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亚利桑那州收“探监费” 一次25
Arizona charges people $25 to visit inmates

[ 2011-09-14 11:56]     字号 [] [] []  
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亚利桑那州收“探监费” 一次25

亚利桑那州收“探监费” 一次25

 Under a new state law, some adults who want to visit incarcerated inmates must pay the fee, with the money raised going toward maintaining 10 state-run prisons.

PJ Longoni has shelled out hundreds of dollars to pay for toiletries, a television and legal fees for family and friends locked up in Arizona prisons. When she learned she’d have to pay a one-time $25 background check fee to visit her son, she was angry.

Under a new state law, some adults who want to visit incarcerated inmates must pay the fee, with the money raised going toward maintaining 10 state-run prisons.

“For me, it is not the $25 fee that is an issue,” she said. “It is when it is combined with the other costs of caring for an inmate, then it becomes a burden to me.”

A prison reform group sued the corrections department, saying the fee was arbitrary, unconstitutional and amounted to a tax on an already vulnerable segment of residents. Corrections officials say the fees will ensure inmates are safe.

Since the law went into effect July 20, there has been confusion, with potential visitors wondering whether they would have to pay and why a fee for a background check would go toward building repairs. Some worried that the fee would reduce the number of visitors, essentially eliminating the kinds of family contact with prisoners that could improve the chances for rehabilitation.

Plaintiff Donna Hamm said families are already under budget constraints and must pay for multiple members and travel to sometimes remote prisons to reach inmates.

“So in essence, if this policy results in delaying or diminishing or eliminating prison visitation for anyone, the state is shooting themselves in the foot in terms of rehabilitation,” Hamm said. “That’s a very short-sighted view of public safety policy.”

The Tempe, Ariz.-based Middle Ground Prison Reform filed the lawsuit last month seeking to have the fee declared a tax and any money paid so far returned to visitors.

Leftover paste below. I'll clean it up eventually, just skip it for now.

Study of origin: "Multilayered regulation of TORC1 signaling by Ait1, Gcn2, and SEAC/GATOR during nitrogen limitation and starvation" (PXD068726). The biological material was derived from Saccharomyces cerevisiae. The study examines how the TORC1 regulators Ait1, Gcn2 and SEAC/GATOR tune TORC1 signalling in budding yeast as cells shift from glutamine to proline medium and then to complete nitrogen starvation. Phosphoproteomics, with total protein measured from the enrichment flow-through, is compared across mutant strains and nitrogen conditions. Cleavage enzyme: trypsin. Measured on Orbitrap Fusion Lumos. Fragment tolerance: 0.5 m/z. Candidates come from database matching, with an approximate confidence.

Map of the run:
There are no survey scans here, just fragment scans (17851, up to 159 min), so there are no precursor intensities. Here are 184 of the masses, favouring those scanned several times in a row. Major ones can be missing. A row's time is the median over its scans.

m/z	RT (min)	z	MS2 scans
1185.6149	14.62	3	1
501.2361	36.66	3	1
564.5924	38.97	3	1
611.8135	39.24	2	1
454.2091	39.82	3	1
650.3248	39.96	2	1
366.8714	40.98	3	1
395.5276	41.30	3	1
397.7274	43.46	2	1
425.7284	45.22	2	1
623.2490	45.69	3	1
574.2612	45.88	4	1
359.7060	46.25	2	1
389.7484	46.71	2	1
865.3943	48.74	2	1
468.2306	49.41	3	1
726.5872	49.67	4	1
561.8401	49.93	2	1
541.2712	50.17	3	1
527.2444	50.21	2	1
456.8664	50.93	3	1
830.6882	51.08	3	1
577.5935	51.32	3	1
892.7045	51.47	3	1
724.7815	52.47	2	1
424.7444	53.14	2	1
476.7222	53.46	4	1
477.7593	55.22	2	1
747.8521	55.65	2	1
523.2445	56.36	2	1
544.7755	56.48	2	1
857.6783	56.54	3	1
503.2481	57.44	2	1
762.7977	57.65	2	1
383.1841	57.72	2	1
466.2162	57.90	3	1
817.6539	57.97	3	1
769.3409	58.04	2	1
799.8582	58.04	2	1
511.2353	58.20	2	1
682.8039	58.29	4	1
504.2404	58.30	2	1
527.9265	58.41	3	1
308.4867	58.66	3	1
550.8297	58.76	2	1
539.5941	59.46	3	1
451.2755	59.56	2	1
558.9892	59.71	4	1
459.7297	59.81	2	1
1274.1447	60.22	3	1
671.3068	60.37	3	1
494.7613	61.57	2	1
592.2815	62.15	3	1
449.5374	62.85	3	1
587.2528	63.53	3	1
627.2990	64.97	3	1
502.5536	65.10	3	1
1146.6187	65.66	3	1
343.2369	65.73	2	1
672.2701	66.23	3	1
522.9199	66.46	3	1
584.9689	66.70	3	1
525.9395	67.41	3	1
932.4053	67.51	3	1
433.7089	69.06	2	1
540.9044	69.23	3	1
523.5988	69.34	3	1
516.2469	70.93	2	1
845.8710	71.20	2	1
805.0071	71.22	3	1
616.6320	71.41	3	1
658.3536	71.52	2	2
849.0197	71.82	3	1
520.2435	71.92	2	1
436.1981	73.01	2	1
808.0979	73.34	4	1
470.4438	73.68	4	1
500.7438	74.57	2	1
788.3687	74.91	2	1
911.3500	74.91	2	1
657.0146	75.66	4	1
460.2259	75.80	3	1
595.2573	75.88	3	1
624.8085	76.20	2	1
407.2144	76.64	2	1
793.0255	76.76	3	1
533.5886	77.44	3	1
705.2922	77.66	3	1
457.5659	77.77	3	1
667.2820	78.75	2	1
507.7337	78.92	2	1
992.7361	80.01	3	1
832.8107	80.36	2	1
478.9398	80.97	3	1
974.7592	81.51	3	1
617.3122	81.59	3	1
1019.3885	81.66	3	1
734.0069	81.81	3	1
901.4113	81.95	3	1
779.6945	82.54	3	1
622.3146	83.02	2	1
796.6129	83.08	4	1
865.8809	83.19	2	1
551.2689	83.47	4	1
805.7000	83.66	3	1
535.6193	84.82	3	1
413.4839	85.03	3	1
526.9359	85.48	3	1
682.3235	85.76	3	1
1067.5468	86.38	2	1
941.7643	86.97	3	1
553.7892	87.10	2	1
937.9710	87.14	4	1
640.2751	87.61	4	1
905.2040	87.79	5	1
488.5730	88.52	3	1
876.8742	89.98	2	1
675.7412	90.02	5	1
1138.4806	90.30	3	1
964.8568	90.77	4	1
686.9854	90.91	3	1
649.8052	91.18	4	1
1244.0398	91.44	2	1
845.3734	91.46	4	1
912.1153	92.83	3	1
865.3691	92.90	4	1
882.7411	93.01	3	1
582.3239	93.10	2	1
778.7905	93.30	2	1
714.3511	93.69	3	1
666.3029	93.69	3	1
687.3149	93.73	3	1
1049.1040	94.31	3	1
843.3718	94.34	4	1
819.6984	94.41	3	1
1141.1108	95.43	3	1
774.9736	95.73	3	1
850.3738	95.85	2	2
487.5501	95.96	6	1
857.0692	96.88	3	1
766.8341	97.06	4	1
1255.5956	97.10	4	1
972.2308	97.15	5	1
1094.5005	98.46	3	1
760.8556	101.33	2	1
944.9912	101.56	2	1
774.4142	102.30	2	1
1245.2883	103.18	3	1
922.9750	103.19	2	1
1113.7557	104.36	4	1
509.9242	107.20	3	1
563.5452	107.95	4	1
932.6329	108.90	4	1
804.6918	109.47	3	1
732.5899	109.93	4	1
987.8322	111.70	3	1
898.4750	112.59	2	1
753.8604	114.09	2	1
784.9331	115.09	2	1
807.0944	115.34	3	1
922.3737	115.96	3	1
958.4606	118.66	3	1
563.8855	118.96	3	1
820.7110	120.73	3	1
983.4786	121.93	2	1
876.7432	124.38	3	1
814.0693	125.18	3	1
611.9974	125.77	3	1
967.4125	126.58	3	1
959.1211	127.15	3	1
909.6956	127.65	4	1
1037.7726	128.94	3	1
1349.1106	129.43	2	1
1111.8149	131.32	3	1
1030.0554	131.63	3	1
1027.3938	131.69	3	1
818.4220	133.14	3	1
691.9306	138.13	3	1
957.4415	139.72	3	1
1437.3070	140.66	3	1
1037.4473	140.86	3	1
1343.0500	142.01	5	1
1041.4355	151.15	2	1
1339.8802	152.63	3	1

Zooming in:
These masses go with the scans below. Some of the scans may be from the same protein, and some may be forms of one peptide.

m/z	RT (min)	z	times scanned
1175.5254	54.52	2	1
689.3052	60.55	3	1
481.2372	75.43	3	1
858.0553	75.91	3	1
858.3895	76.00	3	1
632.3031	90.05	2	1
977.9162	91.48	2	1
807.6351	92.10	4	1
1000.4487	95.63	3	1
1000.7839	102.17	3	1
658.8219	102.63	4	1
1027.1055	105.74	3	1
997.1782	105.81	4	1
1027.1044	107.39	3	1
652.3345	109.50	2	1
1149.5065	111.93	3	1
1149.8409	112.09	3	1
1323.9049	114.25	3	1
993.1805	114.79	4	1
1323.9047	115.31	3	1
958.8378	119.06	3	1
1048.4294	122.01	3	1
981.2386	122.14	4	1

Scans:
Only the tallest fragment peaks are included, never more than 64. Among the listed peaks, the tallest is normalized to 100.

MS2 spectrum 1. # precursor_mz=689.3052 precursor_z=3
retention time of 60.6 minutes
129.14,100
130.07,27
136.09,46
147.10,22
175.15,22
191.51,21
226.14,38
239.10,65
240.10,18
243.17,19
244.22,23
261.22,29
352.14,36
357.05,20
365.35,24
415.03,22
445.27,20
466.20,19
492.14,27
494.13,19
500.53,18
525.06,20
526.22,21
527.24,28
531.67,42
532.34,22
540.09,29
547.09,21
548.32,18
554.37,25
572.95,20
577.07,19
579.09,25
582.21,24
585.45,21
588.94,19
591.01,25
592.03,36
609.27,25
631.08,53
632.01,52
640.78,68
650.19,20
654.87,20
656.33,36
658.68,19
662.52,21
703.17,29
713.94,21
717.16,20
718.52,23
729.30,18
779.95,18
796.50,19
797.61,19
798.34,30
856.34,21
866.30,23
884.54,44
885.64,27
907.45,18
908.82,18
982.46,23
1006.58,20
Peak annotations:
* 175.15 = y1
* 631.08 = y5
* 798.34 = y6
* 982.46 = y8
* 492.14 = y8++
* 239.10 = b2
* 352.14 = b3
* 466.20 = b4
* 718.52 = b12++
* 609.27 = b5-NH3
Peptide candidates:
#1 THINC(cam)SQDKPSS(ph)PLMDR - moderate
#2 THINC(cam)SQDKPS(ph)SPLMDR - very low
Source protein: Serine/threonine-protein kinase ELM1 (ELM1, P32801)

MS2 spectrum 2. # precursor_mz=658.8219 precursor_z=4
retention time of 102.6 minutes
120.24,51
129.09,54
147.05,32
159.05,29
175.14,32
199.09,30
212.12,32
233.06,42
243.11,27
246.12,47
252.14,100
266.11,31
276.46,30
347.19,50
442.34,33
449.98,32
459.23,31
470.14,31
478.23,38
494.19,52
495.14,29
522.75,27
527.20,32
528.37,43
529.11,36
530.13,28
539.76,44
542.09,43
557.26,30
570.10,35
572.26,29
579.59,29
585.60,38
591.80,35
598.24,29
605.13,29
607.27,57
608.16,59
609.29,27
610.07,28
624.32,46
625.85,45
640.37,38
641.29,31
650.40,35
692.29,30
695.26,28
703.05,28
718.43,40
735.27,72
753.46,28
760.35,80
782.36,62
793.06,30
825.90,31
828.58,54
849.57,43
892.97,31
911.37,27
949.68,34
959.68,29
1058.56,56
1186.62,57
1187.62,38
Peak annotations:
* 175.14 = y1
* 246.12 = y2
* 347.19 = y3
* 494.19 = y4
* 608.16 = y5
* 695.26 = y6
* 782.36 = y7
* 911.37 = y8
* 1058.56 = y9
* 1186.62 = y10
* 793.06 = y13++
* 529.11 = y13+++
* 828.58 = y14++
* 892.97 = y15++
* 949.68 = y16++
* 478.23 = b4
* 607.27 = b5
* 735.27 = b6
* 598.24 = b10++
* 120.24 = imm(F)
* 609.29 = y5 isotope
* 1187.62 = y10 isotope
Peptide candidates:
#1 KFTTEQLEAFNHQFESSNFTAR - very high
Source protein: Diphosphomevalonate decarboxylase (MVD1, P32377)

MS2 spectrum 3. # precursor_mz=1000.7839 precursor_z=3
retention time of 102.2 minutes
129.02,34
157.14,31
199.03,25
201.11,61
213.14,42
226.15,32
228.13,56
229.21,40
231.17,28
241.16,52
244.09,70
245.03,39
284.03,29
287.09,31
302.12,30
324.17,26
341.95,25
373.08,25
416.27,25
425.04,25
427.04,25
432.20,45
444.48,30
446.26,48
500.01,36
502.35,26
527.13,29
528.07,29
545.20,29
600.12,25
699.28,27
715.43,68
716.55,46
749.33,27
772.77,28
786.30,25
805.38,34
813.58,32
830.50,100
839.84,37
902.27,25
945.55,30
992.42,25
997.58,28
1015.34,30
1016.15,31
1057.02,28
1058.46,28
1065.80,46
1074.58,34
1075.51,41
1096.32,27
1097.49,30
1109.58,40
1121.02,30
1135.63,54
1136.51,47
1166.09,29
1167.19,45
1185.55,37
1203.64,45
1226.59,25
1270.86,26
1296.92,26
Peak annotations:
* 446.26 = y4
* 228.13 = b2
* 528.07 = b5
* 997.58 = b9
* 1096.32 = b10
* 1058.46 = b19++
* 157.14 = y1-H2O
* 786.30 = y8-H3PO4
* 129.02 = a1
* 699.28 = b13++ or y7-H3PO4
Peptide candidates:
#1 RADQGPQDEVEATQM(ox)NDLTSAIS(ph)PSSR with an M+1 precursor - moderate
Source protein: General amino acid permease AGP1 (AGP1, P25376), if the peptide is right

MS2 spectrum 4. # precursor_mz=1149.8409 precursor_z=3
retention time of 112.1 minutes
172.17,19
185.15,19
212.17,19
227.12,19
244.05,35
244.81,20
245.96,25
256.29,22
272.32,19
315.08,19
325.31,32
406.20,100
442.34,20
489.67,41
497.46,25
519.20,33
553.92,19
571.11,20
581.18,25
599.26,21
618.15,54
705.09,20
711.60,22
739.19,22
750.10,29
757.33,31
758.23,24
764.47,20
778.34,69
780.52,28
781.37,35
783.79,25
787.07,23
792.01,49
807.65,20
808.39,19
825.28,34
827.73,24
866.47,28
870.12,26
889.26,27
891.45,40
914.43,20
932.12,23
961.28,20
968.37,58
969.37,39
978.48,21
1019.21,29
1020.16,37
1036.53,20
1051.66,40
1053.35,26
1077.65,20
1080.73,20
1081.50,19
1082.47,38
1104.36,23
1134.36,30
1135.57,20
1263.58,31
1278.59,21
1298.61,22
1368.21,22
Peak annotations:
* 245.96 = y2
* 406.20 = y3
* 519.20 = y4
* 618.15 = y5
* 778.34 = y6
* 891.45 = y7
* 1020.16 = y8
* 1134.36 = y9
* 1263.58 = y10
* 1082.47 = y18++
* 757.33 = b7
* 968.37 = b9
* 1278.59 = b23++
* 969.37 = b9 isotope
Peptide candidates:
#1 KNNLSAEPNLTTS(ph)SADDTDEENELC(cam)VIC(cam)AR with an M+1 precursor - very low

Arizona Department of Corrections Director Charles Ryan denied allegations that the fee actually is a tax on vulnerable groups and unconstitutional, according to court documents.

Hamm said her group could not find any law similar to Arizona’s in other states. The National Conference of State Legislatures and the Association of State Correctional Administrators do not track that data, the groups said.

It’s too early to tell whether the fee is having an impact on visitation, said Hamm and Barrett Marson, a spokesman for the state Department of Corrections.

Processing an application and the fee can take up to 60 days, and the $25 is non-refundable. Marson said about 30,000 people apply to visit state prison inmates each year. Visitors can be on one list to see an inmate only unless they have immediate family members who are incarcerated and also want to see them.

But charging a $25 one-time fee per visitor for background checks wouldn’t necessarily mean the state would generate $750,000 because the law provides some exceptions.

People who were approved for visitation prior to the law’s enactment are grandfathered in. Children under 18, inmates’ foster parents and those who want only for phone privileges are exempt. The original proposal in the state legislature called for everyone to pay.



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亚利桑那州收“探监费” 一次25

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